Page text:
How to modify bash printf output?

A format specification can also include modifiers that can control how much of the item’s value is printed, as well as how much space it gets. The modifiers come between the ‘%’ and the format-control letter. Here are the possible modifiers, in the order in which they may appear.

N$An integer constant followed by a ‘$’ is a positional specifier.
The minus sign, used before the width modifier, says to left-justify the argument within its specified width. Normally, the argument is printed right-justified in the specified width.
spaceFor numeric conversions, prefix positive values with a space and negative values with a minus sign.
+The plus sign, used before the width modifier, says to always supply a sign for numeric conversions, even if the data to format is positive. The ‘+’ overrides the space modifier.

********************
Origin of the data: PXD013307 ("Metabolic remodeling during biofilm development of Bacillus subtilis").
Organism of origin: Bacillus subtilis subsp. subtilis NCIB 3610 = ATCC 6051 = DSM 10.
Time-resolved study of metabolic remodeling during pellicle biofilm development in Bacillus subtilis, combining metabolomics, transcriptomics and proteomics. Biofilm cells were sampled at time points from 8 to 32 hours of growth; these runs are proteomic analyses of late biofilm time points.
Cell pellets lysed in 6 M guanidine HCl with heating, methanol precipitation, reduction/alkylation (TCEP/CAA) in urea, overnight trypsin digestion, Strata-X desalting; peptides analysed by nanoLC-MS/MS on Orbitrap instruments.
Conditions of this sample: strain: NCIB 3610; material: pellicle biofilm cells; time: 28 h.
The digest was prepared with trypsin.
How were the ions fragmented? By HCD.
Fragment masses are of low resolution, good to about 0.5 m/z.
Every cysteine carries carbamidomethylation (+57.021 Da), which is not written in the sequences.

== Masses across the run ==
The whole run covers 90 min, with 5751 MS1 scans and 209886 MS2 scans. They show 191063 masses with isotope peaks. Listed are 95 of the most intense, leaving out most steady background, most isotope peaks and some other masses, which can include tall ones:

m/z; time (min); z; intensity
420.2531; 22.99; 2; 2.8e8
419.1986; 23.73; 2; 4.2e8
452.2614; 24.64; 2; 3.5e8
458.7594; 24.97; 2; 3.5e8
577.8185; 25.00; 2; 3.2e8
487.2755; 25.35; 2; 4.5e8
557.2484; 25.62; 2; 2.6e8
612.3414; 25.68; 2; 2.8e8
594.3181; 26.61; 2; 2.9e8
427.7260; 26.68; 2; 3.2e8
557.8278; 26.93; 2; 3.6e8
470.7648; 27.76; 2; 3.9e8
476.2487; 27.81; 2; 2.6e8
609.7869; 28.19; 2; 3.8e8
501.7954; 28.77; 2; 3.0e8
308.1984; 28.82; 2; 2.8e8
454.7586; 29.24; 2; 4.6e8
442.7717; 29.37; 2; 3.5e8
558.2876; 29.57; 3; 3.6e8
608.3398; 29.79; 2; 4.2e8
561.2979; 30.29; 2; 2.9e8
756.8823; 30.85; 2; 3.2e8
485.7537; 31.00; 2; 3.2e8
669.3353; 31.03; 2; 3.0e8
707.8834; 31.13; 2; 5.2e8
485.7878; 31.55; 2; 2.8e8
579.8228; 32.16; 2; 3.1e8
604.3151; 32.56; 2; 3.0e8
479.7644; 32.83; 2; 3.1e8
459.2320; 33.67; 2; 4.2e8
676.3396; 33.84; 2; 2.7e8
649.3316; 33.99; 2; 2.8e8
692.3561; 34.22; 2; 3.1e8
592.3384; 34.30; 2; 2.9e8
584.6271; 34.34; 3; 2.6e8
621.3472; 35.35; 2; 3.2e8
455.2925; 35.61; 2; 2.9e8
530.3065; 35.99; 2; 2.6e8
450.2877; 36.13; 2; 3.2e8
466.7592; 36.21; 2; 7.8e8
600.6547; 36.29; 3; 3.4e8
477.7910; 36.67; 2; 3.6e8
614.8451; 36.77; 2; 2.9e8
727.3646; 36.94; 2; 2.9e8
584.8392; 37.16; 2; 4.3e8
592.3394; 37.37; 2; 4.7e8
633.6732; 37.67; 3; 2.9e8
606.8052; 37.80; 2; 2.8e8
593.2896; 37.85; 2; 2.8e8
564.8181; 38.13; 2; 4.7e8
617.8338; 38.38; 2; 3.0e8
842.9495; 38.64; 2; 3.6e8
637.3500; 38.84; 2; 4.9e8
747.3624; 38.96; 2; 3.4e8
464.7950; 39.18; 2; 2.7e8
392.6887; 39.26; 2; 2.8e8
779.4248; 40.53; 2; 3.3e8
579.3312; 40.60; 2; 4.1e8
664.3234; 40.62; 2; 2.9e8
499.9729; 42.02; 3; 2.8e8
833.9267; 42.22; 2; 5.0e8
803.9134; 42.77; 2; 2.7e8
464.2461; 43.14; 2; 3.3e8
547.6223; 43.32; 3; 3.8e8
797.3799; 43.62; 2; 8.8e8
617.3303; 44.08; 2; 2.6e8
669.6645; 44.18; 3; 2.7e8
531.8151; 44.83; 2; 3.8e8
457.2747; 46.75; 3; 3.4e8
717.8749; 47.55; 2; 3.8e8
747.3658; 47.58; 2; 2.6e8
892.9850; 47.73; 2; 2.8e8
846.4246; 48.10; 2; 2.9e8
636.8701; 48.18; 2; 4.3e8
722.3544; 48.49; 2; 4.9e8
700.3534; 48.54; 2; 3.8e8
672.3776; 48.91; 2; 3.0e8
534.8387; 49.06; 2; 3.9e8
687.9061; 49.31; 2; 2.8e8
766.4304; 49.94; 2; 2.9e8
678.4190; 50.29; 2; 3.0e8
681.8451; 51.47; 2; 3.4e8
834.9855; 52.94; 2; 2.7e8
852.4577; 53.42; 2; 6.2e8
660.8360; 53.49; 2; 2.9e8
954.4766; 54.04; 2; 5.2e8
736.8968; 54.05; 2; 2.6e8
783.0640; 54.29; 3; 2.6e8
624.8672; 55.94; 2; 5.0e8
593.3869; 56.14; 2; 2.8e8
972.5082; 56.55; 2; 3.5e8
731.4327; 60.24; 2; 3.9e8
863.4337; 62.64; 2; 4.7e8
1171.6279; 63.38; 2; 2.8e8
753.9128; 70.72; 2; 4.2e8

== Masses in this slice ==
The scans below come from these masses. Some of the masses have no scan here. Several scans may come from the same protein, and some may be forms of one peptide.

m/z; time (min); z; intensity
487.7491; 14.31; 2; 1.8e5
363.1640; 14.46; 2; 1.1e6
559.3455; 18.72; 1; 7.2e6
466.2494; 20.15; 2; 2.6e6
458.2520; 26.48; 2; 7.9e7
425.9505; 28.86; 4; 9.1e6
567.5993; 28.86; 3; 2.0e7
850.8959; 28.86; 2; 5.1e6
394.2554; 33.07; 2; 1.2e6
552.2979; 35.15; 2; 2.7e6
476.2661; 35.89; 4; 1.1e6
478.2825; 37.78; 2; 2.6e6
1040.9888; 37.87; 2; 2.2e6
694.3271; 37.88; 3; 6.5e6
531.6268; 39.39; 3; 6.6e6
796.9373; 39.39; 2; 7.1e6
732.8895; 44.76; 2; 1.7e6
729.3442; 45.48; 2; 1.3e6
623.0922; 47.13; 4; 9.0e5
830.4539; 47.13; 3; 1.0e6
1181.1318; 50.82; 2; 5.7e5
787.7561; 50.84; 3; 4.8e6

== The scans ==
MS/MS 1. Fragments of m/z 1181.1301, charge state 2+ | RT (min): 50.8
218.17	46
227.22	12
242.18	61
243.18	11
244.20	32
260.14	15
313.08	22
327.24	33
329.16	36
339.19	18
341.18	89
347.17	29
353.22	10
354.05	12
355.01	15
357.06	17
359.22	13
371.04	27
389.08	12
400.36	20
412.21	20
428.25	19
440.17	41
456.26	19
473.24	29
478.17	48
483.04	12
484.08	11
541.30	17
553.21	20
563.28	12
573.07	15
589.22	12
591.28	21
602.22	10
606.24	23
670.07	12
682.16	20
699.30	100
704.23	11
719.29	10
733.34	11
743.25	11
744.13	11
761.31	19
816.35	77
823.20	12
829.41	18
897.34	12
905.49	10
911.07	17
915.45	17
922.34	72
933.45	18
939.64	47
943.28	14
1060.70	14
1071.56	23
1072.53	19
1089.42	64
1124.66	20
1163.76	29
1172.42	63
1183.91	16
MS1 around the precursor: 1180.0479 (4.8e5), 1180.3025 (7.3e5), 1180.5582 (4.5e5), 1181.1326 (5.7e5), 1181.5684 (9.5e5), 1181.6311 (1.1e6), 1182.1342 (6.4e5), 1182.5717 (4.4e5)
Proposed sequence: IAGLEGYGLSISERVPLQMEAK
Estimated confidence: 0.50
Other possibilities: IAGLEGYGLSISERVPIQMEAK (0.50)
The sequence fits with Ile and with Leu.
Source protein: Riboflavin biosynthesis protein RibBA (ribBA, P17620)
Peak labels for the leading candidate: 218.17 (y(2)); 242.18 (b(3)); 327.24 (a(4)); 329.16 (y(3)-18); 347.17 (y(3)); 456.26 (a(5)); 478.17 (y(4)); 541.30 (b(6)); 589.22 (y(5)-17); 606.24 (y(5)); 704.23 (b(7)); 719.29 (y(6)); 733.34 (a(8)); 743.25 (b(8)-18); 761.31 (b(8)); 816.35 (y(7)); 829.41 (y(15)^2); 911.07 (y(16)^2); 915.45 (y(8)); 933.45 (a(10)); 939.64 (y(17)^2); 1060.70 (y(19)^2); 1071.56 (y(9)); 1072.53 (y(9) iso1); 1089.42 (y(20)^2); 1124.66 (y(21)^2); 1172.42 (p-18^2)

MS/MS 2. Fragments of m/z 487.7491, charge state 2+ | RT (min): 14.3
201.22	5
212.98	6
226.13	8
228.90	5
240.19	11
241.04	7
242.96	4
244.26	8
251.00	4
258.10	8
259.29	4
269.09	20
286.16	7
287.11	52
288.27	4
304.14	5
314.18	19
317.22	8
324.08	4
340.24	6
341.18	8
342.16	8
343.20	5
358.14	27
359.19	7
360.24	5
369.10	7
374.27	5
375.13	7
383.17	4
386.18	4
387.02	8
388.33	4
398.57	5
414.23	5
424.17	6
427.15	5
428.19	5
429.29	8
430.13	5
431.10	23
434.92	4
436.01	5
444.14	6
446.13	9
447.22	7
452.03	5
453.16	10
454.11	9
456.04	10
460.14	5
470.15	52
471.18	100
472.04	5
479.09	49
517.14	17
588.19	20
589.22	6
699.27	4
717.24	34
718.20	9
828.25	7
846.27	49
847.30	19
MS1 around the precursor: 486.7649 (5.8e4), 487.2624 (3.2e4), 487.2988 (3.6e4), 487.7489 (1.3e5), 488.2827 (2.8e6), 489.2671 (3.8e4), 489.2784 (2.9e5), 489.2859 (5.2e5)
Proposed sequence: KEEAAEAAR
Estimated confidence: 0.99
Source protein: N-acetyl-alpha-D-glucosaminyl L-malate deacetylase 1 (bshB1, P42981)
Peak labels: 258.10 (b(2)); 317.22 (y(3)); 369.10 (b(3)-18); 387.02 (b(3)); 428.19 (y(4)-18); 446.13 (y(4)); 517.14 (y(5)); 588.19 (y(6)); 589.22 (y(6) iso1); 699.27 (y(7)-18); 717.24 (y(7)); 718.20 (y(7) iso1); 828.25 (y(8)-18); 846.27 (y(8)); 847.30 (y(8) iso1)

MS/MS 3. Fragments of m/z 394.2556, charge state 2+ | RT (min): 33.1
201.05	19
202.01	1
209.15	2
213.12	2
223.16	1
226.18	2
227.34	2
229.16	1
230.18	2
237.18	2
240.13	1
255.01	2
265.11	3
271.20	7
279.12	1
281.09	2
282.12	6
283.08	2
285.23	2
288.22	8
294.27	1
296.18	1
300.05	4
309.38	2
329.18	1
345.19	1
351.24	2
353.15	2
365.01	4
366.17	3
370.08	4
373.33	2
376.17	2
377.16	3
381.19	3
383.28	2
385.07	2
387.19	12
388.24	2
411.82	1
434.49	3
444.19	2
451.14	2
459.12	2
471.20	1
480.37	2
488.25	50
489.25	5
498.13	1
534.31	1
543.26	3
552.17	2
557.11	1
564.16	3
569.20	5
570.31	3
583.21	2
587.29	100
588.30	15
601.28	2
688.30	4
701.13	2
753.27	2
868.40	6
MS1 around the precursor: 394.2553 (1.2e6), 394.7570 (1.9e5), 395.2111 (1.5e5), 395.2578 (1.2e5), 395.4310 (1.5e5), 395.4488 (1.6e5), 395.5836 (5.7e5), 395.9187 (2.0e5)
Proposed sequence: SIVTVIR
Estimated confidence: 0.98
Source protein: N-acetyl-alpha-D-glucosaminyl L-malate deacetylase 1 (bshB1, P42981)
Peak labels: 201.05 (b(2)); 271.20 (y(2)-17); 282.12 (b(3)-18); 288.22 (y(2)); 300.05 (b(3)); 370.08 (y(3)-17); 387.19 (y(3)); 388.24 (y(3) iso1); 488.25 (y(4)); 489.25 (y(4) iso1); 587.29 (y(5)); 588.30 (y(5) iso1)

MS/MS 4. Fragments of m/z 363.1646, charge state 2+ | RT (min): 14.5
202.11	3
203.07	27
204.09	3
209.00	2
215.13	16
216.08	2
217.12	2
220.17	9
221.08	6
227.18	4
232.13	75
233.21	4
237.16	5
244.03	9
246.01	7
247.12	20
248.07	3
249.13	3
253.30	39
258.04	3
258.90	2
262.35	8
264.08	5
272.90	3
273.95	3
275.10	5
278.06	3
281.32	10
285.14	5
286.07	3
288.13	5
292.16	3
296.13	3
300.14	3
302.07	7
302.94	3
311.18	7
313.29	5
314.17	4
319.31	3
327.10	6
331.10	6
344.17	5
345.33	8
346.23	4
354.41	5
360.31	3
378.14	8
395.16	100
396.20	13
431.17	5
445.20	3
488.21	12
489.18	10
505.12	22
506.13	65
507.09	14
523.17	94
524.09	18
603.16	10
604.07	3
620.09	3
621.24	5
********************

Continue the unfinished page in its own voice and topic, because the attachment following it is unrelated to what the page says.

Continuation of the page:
#Use an “alternative form” for certain control letters. For ‘%o’, supply a leading zero. For ‘%x’ and ‘%X’, supply a leading ‘0x’ or ‘0X’ for a nonzero result. For ‘%e’, ‘%E’, ‘%f’, and ‘%F’, the result always contains a decimal point. For ‘%g’ and ‘%G’, trailing zeros are not removed from the result.
0A leading ‘0’ (zero) acts as a flag indicating that output should be padded with zeros instead of spaces. This applies only to the numeric output formats. This flag only has an effect when the field width is wider than the value to print.
A single quote or apostrophe character is a POSIX extension to ISO C. It indicates that the integer part of a floating-point value, or the entire part of an integer decimal value, should have a thousands-separator character in it. This only works in locales that support such characters.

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